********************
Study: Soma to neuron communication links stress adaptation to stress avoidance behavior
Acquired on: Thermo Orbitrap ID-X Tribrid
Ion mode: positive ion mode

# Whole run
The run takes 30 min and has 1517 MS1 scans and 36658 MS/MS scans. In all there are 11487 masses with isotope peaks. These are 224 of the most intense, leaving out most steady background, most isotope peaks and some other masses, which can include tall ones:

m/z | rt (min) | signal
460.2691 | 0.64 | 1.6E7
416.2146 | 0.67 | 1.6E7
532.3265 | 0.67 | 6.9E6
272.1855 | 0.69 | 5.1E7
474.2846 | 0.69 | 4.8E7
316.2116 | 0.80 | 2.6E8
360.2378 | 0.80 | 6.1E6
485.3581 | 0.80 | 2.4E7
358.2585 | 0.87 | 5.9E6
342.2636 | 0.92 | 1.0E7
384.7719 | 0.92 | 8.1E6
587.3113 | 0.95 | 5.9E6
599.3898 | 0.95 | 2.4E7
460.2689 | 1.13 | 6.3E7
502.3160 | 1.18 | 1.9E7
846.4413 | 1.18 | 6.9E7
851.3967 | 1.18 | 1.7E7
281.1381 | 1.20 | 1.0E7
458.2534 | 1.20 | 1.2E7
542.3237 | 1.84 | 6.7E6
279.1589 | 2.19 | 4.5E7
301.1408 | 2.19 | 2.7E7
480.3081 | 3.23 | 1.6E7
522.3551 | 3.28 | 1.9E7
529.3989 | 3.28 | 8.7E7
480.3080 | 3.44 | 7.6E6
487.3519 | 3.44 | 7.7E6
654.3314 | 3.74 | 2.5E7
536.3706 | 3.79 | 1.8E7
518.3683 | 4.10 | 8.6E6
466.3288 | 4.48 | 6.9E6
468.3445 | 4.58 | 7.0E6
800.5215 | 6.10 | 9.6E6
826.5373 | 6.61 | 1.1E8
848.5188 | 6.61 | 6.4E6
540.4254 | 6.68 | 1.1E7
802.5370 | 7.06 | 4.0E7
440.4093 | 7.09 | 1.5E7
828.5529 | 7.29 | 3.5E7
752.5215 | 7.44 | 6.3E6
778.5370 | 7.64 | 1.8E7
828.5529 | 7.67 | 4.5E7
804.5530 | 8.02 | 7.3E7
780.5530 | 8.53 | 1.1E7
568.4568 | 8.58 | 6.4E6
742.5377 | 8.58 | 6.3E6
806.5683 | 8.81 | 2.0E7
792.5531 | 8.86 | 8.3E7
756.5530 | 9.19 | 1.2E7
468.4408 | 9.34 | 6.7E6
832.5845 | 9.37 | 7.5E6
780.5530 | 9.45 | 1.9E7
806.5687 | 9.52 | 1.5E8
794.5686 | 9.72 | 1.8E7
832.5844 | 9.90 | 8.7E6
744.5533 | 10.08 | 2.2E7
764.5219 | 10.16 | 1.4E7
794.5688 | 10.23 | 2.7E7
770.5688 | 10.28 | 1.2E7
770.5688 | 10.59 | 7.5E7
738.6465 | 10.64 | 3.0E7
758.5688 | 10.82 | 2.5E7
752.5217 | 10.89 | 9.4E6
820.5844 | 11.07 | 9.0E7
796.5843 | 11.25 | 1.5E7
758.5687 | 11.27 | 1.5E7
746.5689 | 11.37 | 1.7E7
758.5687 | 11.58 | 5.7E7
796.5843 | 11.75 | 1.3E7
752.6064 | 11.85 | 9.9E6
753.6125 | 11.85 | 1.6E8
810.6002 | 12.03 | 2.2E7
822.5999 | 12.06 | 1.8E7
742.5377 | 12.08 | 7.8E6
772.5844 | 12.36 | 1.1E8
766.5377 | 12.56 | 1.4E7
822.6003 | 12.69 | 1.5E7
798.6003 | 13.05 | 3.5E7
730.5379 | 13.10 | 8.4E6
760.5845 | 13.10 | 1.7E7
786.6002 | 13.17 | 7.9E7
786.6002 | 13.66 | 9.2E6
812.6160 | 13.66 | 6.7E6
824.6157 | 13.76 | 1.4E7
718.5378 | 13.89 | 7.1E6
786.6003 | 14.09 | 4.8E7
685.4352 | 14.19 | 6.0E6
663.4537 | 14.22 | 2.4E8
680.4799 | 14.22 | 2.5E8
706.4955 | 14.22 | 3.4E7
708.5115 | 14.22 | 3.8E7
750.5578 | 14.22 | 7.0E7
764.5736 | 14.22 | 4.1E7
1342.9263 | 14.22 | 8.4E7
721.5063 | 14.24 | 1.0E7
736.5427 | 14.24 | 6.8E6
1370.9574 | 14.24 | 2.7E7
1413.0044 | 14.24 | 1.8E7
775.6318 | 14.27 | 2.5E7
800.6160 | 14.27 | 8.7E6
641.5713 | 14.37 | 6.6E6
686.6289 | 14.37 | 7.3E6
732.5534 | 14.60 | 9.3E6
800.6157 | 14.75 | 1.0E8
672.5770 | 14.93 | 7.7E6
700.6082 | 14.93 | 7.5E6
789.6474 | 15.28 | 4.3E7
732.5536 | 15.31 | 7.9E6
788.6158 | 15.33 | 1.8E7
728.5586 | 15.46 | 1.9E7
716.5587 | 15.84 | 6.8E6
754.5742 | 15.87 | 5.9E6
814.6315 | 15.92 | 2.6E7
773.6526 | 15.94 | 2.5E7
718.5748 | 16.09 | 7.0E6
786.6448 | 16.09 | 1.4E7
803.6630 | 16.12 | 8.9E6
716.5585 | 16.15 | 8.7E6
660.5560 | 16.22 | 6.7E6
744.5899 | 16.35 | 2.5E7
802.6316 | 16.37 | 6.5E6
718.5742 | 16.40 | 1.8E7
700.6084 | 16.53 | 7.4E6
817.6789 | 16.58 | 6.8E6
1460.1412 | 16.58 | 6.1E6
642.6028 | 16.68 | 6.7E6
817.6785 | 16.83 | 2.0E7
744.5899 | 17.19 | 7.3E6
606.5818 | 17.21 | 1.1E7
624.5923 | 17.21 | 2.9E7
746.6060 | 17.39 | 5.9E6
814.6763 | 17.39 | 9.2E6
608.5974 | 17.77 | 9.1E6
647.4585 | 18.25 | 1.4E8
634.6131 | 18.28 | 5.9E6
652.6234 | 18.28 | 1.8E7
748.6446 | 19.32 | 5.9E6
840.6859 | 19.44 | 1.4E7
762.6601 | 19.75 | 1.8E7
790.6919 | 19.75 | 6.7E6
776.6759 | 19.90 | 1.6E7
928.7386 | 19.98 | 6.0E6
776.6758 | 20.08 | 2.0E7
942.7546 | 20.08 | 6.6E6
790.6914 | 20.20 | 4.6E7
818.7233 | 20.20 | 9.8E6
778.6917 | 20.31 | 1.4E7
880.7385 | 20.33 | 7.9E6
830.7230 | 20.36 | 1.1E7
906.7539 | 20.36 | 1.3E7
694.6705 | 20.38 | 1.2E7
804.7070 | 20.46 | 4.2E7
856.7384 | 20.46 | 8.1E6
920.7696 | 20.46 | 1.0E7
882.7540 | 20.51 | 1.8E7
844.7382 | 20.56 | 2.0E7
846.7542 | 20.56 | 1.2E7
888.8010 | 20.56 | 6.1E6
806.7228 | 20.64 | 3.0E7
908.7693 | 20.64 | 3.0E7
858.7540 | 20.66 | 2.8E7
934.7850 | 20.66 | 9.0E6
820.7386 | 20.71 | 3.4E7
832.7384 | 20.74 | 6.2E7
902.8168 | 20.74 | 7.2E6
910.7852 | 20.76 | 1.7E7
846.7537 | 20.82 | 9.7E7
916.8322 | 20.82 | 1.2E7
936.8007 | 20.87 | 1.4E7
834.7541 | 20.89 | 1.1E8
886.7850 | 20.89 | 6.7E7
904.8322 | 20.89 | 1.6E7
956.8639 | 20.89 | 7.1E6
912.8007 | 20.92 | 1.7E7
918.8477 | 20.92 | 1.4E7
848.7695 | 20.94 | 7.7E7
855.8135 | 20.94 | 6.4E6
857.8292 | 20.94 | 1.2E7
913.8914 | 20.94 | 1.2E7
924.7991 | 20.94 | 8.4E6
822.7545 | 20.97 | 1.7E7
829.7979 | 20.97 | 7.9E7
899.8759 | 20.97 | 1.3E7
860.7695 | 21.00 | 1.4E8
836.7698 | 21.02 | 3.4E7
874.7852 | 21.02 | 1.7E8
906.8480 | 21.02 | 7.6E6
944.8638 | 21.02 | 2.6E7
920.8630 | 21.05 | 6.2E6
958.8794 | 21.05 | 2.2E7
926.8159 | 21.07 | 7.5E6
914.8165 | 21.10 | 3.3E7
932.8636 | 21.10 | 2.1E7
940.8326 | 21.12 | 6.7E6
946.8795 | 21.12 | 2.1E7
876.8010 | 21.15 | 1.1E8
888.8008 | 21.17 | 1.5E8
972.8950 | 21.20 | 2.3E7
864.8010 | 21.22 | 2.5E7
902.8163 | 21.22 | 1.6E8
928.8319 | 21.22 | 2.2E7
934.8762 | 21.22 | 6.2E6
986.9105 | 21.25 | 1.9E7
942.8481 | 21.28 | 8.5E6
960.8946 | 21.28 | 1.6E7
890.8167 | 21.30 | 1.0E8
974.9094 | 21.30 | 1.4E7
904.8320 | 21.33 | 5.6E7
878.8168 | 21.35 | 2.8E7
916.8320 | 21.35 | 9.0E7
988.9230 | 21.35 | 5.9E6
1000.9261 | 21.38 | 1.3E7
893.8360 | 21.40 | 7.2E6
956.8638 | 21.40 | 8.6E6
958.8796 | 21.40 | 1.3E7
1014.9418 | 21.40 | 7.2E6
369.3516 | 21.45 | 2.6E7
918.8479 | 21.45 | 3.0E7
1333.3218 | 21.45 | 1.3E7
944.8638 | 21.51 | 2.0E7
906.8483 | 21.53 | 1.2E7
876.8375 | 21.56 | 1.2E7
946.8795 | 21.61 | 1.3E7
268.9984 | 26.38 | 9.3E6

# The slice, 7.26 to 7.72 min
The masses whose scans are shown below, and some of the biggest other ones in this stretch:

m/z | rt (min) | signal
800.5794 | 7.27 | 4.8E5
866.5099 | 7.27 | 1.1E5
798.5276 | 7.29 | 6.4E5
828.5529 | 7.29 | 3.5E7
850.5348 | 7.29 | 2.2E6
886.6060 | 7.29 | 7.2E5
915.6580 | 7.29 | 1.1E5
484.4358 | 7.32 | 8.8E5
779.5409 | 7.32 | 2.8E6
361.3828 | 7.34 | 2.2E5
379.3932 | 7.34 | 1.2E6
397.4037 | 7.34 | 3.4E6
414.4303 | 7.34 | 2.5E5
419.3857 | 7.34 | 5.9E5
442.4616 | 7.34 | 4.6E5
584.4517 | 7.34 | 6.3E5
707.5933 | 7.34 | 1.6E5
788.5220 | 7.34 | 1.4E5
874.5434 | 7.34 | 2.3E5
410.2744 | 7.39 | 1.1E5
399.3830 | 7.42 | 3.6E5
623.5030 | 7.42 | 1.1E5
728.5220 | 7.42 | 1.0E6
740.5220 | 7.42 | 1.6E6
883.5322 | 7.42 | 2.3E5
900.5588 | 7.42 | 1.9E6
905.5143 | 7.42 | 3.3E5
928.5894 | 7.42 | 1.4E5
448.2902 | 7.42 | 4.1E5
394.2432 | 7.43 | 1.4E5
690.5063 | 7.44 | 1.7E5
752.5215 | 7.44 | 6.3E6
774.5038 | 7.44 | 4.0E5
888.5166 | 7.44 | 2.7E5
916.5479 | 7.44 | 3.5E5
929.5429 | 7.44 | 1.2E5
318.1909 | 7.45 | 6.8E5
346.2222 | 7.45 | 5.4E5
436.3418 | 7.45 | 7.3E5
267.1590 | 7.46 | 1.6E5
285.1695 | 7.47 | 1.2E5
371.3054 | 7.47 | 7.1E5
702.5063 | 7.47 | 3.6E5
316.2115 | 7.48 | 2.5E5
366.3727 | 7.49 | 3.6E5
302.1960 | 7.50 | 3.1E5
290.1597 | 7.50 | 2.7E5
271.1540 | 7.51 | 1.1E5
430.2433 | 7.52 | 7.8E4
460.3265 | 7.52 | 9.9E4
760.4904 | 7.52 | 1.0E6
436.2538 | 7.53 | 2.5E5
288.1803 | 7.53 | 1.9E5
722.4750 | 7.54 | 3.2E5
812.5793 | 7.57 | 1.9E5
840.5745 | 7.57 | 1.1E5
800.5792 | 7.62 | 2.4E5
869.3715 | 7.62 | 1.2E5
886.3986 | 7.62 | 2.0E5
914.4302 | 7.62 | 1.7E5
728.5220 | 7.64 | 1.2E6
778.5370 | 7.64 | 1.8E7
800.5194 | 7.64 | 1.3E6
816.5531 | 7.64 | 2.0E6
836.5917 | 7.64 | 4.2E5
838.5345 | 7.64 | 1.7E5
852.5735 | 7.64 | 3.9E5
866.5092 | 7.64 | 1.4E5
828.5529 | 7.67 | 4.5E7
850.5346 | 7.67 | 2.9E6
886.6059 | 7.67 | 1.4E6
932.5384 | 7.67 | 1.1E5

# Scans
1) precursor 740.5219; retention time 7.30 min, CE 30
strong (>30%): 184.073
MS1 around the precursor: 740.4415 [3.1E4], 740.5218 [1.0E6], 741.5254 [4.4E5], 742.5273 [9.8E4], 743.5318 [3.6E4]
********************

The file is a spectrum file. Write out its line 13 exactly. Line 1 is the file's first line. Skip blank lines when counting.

360.2378 | 0.80 | 6.1E6